# Calibrating 4-20 mA Current Loop Vibration Sensors

## From Sensitivity to Frequency Sweeps

The operation of 4-20 mA current loop vibration sensors is quite different from a typical ICP® or charge type of vibration transducer.  ICP sensors operate with a DC constant current power source and a dynamic AC voltage output signal proportional to the motion applied to the sensor.  In turn, 4-20 mA current loop vibration sensors operate with a DC constant voltage source and produce a DC current proportional to the motion applied. Because of the differences in power and output signal type, as well as the output range of the 4-20 mA current loop vibration sensor, additional considerations apply in order to properly calibrate these types of sensors.

Because most data acquisition systems measure voltage instead of current, a precision shunt resistor is placed in the circuit for the purpose of making an accurate voltage measurement.  The schematic in Figure 1 shows the typical circuit layout for calibrating 4-20mA current loop vibration sensors. Figure 1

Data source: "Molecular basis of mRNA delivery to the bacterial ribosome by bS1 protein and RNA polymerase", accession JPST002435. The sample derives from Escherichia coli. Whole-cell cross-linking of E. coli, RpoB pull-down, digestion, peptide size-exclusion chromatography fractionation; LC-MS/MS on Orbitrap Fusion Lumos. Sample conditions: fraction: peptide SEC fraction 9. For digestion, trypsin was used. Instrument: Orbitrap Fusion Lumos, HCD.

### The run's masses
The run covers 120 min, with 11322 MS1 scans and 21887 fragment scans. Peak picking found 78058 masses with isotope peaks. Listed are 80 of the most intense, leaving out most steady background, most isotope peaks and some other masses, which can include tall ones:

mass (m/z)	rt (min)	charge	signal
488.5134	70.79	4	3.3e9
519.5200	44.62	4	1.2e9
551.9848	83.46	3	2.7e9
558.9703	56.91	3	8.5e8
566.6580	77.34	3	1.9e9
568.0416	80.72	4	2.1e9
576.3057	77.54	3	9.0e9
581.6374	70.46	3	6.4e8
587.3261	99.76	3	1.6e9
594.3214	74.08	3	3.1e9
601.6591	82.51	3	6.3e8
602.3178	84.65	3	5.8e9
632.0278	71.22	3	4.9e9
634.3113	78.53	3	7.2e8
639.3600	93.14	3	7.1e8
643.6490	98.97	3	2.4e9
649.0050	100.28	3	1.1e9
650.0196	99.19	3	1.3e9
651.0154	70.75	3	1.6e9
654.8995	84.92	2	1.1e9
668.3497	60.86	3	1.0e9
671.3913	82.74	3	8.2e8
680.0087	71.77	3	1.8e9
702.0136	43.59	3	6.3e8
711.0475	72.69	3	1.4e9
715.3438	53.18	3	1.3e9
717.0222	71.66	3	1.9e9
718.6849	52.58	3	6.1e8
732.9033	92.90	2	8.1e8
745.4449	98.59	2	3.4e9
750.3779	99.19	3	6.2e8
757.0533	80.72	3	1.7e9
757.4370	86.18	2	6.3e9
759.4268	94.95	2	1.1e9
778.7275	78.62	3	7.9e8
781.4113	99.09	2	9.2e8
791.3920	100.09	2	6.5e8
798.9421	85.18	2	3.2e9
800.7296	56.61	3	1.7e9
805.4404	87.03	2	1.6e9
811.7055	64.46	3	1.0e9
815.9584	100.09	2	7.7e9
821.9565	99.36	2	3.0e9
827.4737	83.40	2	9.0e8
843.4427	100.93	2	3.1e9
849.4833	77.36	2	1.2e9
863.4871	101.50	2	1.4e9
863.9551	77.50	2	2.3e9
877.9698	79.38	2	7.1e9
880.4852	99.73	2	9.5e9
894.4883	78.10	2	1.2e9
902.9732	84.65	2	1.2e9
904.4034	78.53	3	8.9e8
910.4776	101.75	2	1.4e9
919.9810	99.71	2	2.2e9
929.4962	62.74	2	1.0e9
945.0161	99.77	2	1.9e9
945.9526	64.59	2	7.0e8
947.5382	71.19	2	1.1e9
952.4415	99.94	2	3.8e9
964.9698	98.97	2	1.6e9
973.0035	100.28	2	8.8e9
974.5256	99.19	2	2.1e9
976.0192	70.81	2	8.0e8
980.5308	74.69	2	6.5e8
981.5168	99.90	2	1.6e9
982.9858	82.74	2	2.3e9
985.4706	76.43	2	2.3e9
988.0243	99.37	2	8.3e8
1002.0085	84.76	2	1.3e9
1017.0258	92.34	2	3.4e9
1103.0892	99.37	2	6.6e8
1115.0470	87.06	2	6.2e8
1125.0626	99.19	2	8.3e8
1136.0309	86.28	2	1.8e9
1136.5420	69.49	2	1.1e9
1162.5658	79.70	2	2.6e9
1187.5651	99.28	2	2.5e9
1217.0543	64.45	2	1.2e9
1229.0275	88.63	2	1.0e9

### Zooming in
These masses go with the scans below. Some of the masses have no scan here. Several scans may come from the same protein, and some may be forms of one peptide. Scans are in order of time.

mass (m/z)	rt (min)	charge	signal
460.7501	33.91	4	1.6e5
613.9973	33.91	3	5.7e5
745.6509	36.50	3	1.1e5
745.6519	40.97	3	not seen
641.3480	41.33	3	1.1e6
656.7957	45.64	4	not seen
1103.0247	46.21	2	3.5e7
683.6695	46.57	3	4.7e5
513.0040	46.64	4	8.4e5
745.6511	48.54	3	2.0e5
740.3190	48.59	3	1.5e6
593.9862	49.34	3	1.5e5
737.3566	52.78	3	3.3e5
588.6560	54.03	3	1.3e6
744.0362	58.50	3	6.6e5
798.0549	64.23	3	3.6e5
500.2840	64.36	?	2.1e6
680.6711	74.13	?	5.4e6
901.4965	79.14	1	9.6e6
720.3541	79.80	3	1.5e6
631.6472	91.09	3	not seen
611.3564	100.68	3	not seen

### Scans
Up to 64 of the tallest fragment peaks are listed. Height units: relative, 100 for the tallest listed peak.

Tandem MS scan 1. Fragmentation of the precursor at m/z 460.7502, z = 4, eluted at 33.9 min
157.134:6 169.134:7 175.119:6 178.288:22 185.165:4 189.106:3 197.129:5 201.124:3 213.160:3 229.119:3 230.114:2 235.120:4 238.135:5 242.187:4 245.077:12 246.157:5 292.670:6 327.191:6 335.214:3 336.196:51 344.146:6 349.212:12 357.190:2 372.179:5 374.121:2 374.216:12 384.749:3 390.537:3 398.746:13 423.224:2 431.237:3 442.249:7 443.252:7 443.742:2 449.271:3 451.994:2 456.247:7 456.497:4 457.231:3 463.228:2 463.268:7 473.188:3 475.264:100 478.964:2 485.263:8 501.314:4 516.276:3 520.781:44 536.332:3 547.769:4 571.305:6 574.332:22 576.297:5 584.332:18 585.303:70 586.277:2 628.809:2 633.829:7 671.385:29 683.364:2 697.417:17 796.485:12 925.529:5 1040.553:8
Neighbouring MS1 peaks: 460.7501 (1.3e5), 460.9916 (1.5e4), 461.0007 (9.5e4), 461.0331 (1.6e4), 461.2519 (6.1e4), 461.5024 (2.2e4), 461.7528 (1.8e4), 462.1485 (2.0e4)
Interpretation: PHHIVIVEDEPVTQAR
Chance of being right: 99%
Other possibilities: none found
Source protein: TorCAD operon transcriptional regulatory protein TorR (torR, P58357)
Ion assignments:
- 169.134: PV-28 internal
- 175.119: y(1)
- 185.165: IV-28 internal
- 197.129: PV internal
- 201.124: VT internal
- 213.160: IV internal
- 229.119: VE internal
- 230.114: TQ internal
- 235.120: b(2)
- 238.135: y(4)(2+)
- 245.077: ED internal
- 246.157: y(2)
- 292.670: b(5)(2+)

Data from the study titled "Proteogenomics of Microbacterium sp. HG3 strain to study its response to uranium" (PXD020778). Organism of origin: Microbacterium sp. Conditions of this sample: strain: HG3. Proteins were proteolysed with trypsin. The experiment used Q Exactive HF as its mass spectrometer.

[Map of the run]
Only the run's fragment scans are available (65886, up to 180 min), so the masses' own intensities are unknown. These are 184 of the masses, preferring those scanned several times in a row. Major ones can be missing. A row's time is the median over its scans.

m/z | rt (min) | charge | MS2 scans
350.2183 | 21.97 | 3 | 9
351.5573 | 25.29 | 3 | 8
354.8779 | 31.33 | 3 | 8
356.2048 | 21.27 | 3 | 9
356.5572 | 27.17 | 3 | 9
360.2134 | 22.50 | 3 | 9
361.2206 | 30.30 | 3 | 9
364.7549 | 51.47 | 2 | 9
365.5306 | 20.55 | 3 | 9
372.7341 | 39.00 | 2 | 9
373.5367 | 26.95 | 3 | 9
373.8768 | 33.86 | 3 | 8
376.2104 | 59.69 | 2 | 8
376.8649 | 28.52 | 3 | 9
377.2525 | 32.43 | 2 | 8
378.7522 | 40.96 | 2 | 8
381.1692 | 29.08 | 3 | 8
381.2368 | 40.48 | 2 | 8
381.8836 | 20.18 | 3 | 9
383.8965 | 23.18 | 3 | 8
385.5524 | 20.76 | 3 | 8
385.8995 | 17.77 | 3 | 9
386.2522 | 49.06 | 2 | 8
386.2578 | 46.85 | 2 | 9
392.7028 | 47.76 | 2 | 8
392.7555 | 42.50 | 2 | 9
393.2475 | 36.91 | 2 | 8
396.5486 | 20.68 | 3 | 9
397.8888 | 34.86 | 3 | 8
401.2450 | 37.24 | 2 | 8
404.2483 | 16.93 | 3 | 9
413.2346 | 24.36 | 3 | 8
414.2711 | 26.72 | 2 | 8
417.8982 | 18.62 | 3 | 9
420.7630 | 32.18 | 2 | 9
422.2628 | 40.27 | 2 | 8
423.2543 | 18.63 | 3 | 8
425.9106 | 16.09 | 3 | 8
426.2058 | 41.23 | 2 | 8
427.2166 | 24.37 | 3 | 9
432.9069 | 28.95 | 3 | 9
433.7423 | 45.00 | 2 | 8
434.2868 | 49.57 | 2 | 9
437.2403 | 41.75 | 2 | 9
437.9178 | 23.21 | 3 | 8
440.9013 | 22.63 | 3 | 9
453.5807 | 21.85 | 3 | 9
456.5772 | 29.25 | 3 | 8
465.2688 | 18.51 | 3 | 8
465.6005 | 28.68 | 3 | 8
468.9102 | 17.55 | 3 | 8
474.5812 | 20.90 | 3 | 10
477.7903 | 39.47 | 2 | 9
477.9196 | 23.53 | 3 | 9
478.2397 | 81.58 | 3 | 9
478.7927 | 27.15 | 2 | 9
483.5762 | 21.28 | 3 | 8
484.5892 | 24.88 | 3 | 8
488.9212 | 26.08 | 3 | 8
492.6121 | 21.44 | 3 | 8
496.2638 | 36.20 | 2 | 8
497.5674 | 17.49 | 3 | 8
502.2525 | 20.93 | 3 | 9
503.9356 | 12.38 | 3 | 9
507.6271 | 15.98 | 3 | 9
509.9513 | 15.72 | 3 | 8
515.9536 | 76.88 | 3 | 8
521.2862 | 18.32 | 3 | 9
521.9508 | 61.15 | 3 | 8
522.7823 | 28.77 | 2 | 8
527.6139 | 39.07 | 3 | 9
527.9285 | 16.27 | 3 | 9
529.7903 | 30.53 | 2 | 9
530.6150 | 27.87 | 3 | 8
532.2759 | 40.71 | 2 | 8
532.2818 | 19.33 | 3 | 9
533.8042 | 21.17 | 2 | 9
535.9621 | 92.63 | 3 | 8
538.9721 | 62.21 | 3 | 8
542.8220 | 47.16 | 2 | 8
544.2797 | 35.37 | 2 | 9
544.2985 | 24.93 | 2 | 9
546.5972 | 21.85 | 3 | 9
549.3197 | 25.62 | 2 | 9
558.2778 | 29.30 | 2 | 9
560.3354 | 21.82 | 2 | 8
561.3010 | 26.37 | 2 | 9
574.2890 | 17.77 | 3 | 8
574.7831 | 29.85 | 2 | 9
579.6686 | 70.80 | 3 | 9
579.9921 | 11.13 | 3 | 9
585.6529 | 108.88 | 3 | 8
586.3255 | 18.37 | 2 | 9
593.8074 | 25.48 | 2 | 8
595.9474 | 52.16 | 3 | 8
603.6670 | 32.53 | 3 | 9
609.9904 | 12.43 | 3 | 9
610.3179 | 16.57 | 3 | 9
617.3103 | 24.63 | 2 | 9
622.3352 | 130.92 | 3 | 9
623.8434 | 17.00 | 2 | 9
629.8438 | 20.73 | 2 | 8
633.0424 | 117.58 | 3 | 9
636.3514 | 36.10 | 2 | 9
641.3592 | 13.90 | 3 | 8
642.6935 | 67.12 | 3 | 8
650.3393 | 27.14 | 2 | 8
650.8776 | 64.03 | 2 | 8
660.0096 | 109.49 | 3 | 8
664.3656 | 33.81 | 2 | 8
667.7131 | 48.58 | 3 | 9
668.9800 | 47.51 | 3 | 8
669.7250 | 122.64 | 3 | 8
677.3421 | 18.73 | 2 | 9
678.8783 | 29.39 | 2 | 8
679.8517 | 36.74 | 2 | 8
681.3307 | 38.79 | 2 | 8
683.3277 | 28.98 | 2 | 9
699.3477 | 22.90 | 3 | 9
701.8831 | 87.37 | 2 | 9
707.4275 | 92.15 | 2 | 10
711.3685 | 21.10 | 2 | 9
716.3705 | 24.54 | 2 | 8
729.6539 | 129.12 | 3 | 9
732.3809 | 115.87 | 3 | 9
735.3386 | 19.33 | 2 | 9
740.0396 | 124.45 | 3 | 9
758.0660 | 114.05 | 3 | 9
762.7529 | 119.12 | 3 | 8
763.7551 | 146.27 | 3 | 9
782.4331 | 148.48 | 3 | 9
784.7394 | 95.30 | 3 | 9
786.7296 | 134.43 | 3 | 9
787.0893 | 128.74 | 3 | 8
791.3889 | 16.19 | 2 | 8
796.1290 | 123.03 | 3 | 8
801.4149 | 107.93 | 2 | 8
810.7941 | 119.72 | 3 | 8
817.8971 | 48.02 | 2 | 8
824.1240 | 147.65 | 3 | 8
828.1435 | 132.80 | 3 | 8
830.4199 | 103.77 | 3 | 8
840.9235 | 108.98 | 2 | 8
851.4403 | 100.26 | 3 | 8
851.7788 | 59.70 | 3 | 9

Using a 24 VDC power supply as the voltage source, the shunt resistor is placed on the signal side of the circuit in parallel with the data acquisition. Because the measurement is based on a current output, the presence of the shunt resistor in the circuit does not change the output of the sensor.  The shunt resistor, which is a precision 500 Ohm ±0.01% resistor, causes a voltage drop as loop current flows through the resistor.  The resistor itself must first be calibrated by simply making a resistance measurement using a calibrated DMM.  Once the resistance value is known, apply Ohm’s Law, V= I×R  or I=V⁄R, to the voltage measured by the DAQ and the output of the transducer can be accurately calculated.

Now that the method to make a precise current measurement for a 4-20 mA current loop vibration sensor is known, there is one more step required before calculating the sensitivity and performing a frequency sweep.  The 4-20 mA current loop vibration sensor operation relies on a “live” ground.  This is the zero motion output of the sensor, which is ideally at 4 mA.  To accurately calculate the transducer sensitivity, the zero motion bias must be removed from the measurement. With the precision resistor value known, and the bias voltage measured, the following formulas are then applied to calculate the sensitivity at each frequency of the 4-20mA current loop vibration sensor in acceleration or velocity (depending on sensor type).